Long walks in a tight city race

September 04, 2007|By JEAN MARBELLA

He wore white Reeboks, she had on black Masai Barefoot Technology sandals. In the race for City Council president, the tightest citywide contest, maybe the winner should get a shoe endorsement deal as well.

While every candidate was, or should have been, pounding the pavement during the long holiday weekend, Michael Sarbanes and Stephanie Rawlings-Blake probably had the most to gain. The Sun's latest poll shows the council presidency candidates locked in a too-close-to-call race, with Sarbanes attracting the support of 33 percent of voters and Rawlings-Blake just 3 percentage points behind.

With the mayoral contest seemingly much more settled at this point - Sheila Dixon has 46 percent support to Keiffer Mitchell's 19 percent, according to the poll - the race for council presidency has become the race to watch. I spent some time this weekend tailing Rawlings-Blake and Sarbanes (my own footwear: Nike Barrettes), to get a sense of the two candidates who, despite having familiar names, are both running their first citywide races.

The son of the retired but long-serving U.S. Sen. Paul Sarbanes and the daughter of the late and also long-serving Del. Howard Rawlings, they both hear many variations on what one woman called out, in this case to Michael Sarbanes, at the Cadillac Parade on Saturday: "Your daddy was good people."

The younger Sarbanes is an energetic candidate, a glad-hander who introduces himself to anyone in his path, from Jehovah's Witnesses also out knocking on doors on Saturday morning to glowering teenagers standing on a corner.

Often, he needs no introduction. At Mondawmin Mall, in Reservoir Hill, at the Cadillac Parade in Penn-North, he kept running into people he knew - a kid who recognizes him as a former classmate's father, a woman who used to live in his Irvington neighborhood, various people he has worked with over the years as a community and housing activist.

"I've seen him around," Bobby Brown, 44, who shook Sarbanes' hand at the parade, said approvingly. "He's out in the community a lot."

Sarbanes' schtick this weekend was to walk the entire city - "Hilton to Hamilton" on Saturday, when he went from the West Baltimore street to the Northeast neighborhood, and "Hills to Mountaintops" yesterday, meaning Cherry and Federal hills in South Baltimore, then northwest to Mount Washington. But, truth be told, with his propensity to stop and talk, more than once he hopped into a car and rode to a couple of events, having gotten so off his schedule he would have missed them even with his fast pace of walking.

Trying to make a service at a synagogue, he walks past someone outside a corner store trying to sell him some electronic gizmo. He is halfway down the block when she calls after him, "What are you going to do about drug addicts?" He lopes back for a quick discussion about more treatment programs, which sends a tear down her cheek.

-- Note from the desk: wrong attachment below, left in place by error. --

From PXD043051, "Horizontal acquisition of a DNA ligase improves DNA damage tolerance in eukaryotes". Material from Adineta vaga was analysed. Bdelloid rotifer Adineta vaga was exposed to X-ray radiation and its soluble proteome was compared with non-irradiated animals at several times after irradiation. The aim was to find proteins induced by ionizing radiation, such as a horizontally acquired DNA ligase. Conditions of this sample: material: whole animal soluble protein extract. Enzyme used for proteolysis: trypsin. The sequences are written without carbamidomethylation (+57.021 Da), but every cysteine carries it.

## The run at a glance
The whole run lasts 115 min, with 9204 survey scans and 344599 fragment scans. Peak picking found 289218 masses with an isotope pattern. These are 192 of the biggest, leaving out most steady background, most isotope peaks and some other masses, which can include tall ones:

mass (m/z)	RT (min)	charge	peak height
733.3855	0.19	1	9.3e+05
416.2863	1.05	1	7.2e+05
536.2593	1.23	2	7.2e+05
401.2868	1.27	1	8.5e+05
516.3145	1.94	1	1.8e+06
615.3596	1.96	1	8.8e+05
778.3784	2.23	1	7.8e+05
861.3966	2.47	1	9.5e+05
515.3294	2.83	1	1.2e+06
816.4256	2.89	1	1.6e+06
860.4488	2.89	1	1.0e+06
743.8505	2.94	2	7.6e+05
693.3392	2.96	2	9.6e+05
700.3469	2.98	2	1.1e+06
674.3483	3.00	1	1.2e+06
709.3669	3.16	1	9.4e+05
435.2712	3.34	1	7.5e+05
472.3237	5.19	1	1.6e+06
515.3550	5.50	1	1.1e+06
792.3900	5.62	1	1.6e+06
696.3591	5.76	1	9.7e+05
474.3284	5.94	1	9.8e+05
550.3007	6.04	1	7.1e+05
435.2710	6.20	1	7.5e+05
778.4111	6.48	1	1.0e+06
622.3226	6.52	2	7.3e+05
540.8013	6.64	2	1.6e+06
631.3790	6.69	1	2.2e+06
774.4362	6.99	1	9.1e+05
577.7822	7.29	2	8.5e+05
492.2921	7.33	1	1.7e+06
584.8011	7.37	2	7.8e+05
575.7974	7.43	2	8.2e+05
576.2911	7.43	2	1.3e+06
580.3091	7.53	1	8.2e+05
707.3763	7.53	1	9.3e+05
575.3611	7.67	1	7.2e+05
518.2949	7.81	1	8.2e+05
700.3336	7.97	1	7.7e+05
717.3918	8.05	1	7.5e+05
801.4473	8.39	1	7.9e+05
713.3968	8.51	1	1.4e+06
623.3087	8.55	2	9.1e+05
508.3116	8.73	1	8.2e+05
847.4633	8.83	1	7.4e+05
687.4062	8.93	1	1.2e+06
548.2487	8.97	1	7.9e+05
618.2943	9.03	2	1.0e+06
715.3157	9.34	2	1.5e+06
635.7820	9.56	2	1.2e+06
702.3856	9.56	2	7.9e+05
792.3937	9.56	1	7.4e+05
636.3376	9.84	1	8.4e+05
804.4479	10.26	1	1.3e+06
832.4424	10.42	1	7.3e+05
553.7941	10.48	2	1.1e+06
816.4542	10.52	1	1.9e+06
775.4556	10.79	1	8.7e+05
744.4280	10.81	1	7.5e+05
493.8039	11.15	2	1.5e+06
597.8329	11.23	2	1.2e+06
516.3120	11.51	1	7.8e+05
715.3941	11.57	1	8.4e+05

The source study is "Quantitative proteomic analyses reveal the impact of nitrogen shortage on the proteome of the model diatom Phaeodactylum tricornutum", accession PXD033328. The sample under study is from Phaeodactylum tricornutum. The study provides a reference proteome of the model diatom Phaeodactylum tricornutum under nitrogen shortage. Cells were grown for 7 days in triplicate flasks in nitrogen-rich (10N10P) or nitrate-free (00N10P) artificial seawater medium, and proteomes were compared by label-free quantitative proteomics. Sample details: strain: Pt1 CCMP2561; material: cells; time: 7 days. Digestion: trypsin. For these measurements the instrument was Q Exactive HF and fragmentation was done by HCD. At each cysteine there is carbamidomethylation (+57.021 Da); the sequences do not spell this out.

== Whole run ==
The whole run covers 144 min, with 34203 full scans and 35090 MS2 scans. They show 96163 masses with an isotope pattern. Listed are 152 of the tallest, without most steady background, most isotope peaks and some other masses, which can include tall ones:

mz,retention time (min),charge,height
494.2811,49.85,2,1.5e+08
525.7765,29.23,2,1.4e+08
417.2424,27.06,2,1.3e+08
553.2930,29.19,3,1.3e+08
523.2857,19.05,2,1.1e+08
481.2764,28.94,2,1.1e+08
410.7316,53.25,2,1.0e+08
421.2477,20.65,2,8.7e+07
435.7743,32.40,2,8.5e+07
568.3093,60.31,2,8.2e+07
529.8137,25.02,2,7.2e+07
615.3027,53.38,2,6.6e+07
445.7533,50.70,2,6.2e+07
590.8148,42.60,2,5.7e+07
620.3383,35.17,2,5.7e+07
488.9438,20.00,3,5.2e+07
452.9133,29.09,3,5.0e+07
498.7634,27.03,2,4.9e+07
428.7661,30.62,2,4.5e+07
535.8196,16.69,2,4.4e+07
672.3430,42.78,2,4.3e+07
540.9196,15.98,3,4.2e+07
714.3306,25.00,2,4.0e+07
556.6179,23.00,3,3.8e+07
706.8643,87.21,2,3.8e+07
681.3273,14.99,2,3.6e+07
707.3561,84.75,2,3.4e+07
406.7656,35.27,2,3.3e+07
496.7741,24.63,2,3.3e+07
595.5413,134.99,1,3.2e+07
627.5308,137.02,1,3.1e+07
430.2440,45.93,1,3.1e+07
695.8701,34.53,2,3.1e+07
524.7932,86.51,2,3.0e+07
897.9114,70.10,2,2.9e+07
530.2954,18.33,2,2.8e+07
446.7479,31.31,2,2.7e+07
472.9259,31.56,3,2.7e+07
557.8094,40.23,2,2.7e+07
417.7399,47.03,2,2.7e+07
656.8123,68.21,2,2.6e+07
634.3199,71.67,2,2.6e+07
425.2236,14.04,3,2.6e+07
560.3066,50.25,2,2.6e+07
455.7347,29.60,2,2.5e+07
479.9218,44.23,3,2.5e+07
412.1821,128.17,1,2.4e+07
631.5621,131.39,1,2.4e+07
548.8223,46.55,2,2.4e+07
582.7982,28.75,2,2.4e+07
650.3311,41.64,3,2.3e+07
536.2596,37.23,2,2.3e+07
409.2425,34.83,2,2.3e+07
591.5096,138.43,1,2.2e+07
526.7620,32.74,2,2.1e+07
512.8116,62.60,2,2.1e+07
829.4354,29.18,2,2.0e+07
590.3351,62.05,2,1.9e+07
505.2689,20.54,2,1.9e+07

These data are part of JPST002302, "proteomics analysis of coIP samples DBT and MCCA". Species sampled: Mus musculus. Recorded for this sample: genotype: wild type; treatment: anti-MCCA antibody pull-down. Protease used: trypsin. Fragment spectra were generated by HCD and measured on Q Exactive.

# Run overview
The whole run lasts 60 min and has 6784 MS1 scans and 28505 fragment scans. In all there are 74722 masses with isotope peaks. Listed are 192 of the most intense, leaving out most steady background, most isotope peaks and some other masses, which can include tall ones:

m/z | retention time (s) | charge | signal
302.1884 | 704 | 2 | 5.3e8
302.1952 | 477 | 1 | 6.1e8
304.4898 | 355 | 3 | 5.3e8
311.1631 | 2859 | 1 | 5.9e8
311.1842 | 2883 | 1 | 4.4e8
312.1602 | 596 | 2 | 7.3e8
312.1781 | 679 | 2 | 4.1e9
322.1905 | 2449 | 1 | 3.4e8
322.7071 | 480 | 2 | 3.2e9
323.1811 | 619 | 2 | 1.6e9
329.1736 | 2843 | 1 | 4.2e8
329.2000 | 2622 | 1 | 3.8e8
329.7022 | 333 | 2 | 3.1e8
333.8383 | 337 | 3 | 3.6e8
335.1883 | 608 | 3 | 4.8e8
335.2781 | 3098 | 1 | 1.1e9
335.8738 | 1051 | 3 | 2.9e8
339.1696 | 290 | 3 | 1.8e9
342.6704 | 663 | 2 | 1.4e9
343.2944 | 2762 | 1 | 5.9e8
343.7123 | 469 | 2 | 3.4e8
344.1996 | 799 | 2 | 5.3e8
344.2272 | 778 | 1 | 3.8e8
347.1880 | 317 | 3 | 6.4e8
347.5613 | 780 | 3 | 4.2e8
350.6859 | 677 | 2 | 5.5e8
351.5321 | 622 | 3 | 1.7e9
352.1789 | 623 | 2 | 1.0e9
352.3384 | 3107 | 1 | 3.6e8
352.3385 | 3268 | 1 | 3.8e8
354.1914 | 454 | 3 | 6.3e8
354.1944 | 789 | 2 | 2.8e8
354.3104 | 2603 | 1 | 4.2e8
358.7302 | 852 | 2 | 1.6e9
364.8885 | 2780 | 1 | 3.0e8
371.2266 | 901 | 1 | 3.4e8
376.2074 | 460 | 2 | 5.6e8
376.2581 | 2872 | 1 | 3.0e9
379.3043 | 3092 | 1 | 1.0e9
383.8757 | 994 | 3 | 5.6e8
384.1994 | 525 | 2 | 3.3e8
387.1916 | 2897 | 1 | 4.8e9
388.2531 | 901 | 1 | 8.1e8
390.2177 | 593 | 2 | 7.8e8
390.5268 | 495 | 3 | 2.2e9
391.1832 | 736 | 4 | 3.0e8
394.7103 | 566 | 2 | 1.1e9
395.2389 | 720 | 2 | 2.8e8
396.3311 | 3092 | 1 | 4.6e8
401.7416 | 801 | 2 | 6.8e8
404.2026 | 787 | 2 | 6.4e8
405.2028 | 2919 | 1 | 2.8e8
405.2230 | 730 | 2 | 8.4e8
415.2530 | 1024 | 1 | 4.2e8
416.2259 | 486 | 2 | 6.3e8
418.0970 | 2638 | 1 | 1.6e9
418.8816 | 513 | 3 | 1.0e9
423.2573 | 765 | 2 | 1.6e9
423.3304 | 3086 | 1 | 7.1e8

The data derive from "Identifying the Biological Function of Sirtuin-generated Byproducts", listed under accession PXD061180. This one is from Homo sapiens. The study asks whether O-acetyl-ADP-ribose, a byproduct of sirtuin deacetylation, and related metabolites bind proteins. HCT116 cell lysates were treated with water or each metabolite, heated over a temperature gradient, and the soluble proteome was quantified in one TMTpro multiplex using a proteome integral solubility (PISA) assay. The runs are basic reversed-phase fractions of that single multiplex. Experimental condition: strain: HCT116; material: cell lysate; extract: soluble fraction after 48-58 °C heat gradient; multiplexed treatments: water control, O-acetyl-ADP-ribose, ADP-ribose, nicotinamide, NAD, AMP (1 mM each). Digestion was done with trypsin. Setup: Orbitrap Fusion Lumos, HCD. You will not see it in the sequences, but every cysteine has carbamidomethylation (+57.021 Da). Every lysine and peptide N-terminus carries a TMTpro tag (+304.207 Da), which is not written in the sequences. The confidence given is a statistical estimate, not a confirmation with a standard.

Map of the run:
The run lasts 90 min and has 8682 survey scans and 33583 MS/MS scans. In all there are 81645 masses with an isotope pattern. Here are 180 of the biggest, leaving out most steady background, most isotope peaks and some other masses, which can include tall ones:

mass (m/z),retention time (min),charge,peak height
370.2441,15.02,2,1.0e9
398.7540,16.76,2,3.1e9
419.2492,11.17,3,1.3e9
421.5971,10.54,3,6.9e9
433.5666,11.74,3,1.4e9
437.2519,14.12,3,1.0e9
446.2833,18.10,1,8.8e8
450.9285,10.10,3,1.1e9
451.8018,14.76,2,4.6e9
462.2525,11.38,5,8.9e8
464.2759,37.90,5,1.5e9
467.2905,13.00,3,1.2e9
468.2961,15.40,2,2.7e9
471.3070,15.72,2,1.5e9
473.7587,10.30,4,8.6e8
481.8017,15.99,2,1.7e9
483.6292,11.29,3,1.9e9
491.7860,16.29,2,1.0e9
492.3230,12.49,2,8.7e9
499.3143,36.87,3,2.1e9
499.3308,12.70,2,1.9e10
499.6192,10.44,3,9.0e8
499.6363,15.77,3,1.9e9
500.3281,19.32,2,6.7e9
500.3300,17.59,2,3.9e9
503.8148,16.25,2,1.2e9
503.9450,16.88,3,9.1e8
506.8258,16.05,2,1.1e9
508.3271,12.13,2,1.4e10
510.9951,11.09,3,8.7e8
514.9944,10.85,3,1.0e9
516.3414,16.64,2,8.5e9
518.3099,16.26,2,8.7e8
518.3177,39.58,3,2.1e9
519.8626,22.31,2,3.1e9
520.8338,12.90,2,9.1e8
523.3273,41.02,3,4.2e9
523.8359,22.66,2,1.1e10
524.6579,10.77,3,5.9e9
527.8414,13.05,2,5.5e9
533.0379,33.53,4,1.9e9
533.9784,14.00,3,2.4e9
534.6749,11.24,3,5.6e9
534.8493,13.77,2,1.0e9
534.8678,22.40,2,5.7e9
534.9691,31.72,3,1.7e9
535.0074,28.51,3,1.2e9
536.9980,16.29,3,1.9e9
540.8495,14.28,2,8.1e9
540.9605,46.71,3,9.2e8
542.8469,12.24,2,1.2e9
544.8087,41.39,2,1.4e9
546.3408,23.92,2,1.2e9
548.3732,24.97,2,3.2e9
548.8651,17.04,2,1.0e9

Still, even as many of the questions he gets fall along those lines - what are you going to do about crime, schools, you name the problem - he remains upbeat and true to what he says is the message of his campaign.

He tells a story about last weekend, when he helped clear brush that was covering a mural on the side of a school. He cut down a bush, he said, and uncovered part of the mural that said "Peace." More cutting revealed "Hope." And still more produced "Save our children."

"Sometimes," he concludes, "the city speaks to you."

Rawlings-Blake is a little less heart-on-the-sleeve, a more guarded and businesslike campaigner with a low voice and a desultory style. If she's feeling the heat from Sarbanes' challenge, she's not showing it.

"It's about turnout now, but it's also a culmination of a lot of my efforts," Rawlings-Blake said of the final days of campaigning. "I've spent a lot of time doing something I never cared to do - promote what I've done. The fact is, I've got a clear vision for the city and also the capacity to deliver."

On this particular afternoon, she is plying much the same area - around the southwest corner of Druid Hill Park - as Sarbanes did earlier in the day. A group of family, friends and campaign workers spreads out through the neighborhood, handing out fliers and asking for permission to put signs in windows, calling Rawlings-Blake over to residents and business owners who agree to take a sign or have a question for her.

Some of the stops seem rather fruitless: An Asian man who doesn't speak much English seems either baffled or alarmed by her request to put a campaign sign in his dry-cleaners window next to one for Dixon; a hair braider silently casts pointed looks at this candidate who came into her salon but instead of making a pitch for support, immediately sat down to take what turns out to be an extended cell phone call.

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